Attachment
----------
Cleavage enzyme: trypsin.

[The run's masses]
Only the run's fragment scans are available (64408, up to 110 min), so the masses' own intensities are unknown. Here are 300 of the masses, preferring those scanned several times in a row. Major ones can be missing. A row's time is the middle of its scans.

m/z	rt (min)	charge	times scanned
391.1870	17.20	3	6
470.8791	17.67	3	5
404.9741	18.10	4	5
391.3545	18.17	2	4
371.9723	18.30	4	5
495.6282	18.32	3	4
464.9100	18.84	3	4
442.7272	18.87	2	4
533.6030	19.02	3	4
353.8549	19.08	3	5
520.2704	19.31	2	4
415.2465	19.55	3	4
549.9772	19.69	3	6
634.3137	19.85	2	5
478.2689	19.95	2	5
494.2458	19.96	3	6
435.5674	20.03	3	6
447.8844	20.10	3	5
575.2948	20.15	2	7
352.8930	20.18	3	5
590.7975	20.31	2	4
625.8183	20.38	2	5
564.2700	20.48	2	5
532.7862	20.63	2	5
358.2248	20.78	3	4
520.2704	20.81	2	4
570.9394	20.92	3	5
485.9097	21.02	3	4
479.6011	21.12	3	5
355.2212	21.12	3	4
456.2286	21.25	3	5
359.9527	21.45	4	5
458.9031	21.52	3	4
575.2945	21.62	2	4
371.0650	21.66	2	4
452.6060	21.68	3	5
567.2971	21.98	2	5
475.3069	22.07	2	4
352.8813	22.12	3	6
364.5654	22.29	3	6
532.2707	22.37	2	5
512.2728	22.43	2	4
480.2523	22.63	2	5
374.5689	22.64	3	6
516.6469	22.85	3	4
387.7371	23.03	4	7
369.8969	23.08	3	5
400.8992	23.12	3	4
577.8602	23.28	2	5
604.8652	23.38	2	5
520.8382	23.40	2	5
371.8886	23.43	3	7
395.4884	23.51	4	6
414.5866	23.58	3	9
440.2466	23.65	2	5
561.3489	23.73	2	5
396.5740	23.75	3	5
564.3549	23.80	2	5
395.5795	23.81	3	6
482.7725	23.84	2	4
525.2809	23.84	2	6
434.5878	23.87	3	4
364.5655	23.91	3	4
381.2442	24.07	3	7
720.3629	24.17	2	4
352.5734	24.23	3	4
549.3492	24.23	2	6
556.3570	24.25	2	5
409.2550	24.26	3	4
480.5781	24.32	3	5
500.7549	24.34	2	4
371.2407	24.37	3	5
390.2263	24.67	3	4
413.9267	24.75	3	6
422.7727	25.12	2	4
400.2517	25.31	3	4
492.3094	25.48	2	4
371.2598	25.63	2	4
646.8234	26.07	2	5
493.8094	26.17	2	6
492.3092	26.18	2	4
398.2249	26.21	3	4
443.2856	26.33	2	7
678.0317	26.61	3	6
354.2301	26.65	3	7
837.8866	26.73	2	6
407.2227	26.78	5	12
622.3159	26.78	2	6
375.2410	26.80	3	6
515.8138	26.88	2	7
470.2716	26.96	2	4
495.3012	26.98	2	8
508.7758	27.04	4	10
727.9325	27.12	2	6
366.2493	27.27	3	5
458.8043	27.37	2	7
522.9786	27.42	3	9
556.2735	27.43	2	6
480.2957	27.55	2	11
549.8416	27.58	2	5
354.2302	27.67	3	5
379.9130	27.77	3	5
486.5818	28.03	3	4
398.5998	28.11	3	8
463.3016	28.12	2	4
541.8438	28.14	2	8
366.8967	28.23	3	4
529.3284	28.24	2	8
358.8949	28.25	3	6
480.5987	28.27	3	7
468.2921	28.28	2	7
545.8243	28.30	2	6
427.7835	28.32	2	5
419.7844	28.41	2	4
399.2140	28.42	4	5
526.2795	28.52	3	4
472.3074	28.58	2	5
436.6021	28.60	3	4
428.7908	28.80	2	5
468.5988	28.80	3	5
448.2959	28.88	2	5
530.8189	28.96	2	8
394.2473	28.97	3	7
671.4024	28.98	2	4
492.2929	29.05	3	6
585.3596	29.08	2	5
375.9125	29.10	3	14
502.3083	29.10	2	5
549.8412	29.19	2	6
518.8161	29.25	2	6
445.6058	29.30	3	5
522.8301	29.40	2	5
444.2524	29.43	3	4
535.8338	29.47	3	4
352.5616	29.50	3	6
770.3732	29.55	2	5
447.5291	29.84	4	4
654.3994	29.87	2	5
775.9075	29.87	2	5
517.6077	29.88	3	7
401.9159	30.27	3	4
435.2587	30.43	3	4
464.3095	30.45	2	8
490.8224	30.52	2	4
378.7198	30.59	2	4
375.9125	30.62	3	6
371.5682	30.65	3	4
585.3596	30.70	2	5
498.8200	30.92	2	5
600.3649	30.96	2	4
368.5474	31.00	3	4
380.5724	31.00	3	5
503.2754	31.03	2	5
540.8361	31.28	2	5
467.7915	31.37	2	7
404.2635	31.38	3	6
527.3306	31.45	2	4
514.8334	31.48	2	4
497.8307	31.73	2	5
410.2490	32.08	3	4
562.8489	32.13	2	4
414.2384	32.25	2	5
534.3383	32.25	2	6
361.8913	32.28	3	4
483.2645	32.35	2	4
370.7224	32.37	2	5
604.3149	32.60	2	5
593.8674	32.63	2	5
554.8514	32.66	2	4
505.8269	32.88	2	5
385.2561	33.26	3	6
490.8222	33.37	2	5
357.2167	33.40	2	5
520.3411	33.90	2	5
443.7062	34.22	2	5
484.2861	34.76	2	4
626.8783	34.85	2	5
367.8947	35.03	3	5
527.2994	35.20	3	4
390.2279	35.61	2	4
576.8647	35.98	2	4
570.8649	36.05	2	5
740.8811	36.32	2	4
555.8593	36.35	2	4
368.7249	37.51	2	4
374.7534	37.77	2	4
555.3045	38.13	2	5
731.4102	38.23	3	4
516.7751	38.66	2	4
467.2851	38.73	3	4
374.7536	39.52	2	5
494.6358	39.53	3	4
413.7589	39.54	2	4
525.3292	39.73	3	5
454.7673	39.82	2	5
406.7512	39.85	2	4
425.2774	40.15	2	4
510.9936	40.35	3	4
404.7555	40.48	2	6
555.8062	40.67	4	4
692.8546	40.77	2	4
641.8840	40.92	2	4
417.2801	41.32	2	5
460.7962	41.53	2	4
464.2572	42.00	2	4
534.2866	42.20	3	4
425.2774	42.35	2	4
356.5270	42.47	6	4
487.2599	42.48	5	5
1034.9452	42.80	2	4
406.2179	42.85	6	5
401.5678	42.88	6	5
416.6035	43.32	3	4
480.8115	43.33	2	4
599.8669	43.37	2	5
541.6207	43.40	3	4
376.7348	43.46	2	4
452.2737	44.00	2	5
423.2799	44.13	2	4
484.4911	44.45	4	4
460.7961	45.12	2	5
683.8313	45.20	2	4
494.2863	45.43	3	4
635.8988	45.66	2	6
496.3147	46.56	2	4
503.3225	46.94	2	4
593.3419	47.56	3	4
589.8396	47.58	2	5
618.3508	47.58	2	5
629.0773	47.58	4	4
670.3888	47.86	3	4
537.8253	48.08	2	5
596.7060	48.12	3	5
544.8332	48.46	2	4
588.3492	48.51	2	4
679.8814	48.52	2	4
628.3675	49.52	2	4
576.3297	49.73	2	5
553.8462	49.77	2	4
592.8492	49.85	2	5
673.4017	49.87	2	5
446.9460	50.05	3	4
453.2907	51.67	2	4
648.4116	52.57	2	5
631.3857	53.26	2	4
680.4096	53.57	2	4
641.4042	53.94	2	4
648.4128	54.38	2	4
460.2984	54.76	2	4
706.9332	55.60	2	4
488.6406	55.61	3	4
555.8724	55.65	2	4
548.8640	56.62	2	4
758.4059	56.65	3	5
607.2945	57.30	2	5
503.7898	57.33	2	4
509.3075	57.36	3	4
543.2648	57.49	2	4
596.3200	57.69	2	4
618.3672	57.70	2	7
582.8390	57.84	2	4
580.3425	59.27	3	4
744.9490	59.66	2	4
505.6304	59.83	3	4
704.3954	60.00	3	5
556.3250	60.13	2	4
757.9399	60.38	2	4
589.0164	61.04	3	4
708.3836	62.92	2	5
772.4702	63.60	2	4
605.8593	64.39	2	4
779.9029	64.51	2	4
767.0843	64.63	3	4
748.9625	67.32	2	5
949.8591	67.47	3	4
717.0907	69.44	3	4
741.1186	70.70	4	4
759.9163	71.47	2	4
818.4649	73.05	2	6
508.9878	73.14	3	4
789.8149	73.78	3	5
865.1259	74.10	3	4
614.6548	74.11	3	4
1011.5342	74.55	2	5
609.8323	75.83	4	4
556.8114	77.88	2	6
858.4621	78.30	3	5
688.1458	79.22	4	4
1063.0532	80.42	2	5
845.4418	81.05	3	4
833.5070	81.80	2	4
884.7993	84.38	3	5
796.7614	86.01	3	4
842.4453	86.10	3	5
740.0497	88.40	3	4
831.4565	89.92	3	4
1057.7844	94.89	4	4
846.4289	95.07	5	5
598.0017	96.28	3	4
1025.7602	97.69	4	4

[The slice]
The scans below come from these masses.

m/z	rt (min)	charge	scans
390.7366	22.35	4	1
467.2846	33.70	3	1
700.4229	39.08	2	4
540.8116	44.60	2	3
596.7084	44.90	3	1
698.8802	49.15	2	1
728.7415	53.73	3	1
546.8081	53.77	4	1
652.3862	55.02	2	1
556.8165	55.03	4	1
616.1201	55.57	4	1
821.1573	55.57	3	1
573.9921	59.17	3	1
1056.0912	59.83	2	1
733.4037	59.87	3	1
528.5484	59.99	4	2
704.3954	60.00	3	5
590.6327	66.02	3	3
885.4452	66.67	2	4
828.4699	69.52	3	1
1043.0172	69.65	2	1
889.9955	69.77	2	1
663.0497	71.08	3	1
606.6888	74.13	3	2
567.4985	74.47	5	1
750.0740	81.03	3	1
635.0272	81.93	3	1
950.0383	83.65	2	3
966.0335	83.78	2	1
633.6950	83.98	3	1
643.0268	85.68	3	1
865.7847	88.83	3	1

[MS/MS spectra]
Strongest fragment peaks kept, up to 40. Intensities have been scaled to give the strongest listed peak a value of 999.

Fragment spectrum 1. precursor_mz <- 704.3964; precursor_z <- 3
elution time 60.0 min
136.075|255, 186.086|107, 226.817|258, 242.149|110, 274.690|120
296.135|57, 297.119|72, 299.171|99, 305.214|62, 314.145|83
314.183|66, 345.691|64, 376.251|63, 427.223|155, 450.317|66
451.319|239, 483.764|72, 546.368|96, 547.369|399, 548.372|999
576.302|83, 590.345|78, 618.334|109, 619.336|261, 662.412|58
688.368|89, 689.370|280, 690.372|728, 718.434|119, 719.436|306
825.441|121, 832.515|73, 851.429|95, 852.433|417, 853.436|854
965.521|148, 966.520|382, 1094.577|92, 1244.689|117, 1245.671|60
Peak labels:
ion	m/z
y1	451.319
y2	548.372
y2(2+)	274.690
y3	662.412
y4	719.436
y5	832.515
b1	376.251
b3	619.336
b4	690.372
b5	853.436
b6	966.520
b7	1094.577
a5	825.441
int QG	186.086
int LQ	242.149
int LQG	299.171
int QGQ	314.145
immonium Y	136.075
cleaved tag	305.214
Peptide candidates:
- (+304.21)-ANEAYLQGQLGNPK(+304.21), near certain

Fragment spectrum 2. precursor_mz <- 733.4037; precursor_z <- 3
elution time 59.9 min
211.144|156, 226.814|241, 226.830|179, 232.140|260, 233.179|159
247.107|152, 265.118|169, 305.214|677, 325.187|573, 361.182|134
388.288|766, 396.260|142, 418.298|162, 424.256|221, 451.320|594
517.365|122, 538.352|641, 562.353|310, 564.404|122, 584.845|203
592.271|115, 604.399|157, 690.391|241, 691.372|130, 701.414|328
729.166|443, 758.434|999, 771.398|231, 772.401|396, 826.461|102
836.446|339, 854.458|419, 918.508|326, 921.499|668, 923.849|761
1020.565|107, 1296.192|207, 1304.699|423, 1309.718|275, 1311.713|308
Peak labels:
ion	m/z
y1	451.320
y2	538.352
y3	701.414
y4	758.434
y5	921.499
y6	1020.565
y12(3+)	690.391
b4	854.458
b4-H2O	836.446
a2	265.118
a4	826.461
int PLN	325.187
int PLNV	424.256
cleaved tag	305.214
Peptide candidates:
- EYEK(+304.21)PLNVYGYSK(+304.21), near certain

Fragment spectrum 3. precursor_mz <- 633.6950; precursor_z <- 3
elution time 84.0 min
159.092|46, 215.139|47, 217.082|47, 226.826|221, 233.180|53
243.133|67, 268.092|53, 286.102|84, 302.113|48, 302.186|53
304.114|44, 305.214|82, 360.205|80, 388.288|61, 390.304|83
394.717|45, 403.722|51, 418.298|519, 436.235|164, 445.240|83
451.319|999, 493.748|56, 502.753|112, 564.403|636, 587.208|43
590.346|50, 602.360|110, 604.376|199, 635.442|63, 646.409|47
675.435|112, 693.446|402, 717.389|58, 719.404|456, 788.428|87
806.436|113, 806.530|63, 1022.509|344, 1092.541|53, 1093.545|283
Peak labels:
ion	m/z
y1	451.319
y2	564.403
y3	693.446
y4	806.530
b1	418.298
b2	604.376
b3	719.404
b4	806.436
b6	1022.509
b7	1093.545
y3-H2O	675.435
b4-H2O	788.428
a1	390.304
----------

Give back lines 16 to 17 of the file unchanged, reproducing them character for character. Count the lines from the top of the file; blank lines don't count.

415.2465	19.55	3	4
549.9772	19.69	3	6